Not a bad time for us to review what we need to do, to remain prepared for possible extreme weather. With Hurricane Irma out there, and maybe more behind it.

I can’t believe it has been five years since Sandy came through. I remember being a new blogger and writing quite a few posts about preparing for it, and how we coped.

We are much more prepared these days, making it simple to ramp up if we need to do it. Always have extra batteries. Have all sizes of containers around to stockpile water, if needed. We know where to get the largest bags of ice, and we have four coolers for food.

We hope that Irma will somehow miraculously take a hard turn and go out to sea, but if not, we are ready.

Around here, it’s that massive deluge of rain that worries all of us the most. As big as Irma is, it will be hard to avoid getting drenched somewhere along the East Coast.

For those interested in weather, and wanting to learn more about preparedness, check out the OEM page. And, be prepared.

Finally, one simple tip, and a recipe. Make sure you have a good hand can opener. Power outages, you know. For us, the simplest meal. Canned tuna in olive oil, canned chickpeas, a white onion, salt and pepper. Drain the chickpeas. Dice the onion. Mix tuna, chickpeas, onion and salt and pepper. Add a bit more olive oil if it needs it. Serve over lettuce.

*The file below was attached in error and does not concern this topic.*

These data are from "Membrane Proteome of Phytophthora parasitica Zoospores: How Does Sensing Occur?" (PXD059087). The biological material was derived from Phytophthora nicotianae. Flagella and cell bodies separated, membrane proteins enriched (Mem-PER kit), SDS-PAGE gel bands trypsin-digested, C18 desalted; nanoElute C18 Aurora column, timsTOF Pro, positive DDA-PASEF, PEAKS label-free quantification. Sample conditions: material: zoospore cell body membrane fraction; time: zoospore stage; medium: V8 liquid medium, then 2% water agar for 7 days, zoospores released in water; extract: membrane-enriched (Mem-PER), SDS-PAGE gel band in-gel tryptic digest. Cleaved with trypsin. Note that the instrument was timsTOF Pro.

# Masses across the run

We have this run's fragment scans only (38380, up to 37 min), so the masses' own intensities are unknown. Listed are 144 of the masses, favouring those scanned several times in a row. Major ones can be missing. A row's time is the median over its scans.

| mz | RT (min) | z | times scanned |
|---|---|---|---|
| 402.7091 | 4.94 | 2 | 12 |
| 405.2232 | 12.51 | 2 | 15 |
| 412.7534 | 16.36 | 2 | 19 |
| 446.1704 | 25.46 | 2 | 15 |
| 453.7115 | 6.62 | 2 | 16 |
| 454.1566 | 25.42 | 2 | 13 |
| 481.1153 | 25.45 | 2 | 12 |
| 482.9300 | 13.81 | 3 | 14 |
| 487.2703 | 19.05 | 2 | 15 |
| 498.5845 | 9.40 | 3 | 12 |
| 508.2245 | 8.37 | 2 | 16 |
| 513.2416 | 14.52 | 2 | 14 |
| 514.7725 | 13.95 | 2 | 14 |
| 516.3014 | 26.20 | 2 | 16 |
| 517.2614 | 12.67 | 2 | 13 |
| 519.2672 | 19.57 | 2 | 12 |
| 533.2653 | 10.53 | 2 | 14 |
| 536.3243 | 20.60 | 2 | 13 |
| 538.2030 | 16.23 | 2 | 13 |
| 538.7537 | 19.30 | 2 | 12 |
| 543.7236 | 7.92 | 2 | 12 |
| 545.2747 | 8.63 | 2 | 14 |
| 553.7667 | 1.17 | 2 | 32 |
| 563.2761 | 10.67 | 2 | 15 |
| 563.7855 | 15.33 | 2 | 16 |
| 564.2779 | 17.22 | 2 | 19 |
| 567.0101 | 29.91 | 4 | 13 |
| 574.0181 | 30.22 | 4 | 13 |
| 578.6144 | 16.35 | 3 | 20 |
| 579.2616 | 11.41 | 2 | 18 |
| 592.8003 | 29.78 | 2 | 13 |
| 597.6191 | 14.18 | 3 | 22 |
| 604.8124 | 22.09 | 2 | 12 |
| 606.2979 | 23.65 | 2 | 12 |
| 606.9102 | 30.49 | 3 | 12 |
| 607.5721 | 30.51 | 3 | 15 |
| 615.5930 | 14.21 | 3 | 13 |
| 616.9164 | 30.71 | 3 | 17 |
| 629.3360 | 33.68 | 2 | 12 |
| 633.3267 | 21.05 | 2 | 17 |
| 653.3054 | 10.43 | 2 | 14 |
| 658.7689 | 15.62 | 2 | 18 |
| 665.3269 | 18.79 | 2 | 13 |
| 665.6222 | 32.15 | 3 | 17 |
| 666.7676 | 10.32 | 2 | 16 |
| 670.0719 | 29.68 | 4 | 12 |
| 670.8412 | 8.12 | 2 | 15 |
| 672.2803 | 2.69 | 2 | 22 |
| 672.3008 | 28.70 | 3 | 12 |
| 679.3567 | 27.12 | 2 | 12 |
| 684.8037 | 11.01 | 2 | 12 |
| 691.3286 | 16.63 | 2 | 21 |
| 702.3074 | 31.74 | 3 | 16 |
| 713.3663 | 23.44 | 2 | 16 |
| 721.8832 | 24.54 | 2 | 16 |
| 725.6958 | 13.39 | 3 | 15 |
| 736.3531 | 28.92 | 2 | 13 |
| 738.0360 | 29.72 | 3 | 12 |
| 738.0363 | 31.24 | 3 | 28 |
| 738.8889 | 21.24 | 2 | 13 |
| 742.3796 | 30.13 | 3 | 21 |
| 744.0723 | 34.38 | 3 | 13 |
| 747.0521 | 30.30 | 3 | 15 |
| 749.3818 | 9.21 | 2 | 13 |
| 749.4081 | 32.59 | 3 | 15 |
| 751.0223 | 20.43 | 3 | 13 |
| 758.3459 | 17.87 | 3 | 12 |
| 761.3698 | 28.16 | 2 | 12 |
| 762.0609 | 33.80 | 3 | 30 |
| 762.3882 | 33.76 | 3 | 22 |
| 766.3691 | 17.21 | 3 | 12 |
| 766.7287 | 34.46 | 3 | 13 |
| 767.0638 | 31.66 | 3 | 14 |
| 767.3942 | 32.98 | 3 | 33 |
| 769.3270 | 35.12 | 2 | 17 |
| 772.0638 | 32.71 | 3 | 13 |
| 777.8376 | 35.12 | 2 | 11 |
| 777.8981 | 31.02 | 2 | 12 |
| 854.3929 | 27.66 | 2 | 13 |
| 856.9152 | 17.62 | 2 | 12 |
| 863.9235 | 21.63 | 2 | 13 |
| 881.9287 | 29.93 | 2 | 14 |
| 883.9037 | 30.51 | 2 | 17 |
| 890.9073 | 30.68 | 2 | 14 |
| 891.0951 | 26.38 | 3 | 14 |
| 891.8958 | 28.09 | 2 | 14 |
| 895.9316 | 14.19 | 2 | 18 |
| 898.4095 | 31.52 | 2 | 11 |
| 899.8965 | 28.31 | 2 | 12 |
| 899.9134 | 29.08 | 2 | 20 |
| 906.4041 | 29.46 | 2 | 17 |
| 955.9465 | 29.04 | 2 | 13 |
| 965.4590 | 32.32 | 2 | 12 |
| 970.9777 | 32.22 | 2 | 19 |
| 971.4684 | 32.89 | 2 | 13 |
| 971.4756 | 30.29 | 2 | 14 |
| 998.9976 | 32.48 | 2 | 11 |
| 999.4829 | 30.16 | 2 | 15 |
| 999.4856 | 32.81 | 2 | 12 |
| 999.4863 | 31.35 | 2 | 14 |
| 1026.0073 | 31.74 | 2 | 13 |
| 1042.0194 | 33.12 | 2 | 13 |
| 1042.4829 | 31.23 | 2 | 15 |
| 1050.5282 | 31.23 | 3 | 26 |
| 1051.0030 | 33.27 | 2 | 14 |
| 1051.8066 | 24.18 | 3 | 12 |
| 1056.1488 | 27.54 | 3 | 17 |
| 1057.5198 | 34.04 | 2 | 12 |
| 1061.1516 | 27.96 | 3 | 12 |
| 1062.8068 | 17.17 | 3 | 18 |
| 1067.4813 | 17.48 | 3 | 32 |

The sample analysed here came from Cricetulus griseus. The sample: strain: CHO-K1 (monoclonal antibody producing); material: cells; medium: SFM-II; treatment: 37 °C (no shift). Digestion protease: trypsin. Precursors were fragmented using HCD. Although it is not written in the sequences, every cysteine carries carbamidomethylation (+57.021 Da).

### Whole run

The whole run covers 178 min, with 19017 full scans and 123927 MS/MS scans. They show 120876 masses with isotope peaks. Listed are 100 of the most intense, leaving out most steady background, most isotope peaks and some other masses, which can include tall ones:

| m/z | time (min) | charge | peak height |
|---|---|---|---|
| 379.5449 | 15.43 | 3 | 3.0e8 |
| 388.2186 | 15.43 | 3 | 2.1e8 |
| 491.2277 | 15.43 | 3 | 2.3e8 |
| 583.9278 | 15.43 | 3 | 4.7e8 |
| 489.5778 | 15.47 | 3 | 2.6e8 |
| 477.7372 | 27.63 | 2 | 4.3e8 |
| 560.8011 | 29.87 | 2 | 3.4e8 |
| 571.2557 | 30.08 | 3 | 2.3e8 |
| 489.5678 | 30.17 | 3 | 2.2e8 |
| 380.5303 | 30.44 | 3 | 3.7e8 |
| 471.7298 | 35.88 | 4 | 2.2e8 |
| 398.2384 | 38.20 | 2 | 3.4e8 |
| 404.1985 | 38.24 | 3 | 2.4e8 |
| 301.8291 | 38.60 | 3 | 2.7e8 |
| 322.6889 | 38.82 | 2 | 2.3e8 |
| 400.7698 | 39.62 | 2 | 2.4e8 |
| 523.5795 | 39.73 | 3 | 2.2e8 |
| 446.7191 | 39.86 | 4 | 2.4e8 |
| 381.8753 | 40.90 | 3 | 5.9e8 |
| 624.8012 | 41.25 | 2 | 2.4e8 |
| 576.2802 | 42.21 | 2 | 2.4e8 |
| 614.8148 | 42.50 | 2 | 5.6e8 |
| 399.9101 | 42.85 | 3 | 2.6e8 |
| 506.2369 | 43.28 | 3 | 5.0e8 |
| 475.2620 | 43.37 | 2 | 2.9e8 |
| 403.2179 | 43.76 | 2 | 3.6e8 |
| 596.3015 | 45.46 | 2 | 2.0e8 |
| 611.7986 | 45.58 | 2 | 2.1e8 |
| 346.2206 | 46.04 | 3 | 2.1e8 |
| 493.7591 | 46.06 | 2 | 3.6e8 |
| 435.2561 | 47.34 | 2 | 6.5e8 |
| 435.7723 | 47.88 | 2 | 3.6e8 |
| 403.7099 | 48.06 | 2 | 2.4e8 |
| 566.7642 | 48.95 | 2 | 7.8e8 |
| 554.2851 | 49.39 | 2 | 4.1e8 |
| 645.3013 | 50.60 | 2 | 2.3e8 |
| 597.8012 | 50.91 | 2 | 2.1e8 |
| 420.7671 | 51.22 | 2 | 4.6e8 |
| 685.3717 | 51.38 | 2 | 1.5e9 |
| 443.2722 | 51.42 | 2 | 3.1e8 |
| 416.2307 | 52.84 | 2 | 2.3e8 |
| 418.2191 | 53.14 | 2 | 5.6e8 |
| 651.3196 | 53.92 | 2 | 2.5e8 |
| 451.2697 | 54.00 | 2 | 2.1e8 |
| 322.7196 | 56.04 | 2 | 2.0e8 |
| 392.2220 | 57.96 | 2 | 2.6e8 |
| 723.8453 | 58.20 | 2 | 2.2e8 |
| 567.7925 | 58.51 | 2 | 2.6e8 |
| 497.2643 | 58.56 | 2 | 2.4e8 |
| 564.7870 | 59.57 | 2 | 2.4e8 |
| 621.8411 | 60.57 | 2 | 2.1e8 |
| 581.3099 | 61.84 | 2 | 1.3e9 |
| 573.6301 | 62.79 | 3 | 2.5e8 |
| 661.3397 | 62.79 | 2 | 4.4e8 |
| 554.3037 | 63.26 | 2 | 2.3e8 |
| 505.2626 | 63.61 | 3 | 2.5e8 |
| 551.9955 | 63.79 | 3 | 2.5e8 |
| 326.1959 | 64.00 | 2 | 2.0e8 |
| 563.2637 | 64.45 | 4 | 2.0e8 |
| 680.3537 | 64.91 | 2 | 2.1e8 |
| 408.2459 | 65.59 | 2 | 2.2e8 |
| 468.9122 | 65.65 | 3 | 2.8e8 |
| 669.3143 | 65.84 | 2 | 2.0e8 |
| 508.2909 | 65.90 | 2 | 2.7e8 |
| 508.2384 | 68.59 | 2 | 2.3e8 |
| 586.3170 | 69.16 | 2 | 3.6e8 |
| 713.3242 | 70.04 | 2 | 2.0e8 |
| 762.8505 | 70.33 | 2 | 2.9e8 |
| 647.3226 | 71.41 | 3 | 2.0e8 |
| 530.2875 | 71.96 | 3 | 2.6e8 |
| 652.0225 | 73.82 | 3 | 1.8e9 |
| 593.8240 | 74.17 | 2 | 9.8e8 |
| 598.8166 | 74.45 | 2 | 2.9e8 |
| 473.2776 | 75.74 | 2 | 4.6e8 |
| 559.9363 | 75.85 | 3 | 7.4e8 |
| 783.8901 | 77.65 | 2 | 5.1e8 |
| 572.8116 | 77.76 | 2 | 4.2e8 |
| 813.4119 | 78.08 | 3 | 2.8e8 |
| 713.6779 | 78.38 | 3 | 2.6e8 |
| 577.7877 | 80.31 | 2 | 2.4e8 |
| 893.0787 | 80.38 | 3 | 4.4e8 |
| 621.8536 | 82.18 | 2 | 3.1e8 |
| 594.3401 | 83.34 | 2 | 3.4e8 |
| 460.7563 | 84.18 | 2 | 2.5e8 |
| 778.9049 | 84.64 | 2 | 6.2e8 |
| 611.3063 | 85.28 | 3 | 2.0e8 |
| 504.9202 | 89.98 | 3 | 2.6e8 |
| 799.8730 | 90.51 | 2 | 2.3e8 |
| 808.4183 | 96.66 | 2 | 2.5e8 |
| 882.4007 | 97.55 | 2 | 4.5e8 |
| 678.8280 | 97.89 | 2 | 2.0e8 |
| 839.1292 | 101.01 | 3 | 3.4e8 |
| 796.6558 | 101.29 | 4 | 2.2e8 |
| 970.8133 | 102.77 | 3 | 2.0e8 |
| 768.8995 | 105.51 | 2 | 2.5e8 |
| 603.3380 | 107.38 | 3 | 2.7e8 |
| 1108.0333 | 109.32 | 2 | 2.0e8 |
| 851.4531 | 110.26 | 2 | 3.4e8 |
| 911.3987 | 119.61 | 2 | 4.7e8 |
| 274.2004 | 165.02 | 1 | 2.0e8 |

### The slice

Stay safe!

Almost August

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Summer is just rushing by. Really high heat. Really heavy rain. Humidity. All those endearing aspects of living here in the MidAtlantic.

August is here. Summer is halfway over. Thankfully. But, we have favorite activities staring us down. Like the county fair. I am working on my submissions for herbs, vegetable display, heirloom tomatoes and more. Daily visits to the garden to plead with the heirlooms to ripen in time.

My calendar has more days with activities than blank days.

CSA. Food bank harvest. Fair. CSA picnic. Howard County Conservancy activities, like the BioBlitz and the “Bugs, Bees and Daiquiris”.

Processing the garden. There are days when I harvest three pounds of cherry tomatoes and a couple more pounds of larger ones. Time to fire up the canning pots and get busy.

Add a few family commitments and we may be in event overload.

Will we see you at the fair? Or, maybe the happy hour with Mike Raupp and Paula Shrewsbury?

It’s the height of summer. Enjoy it!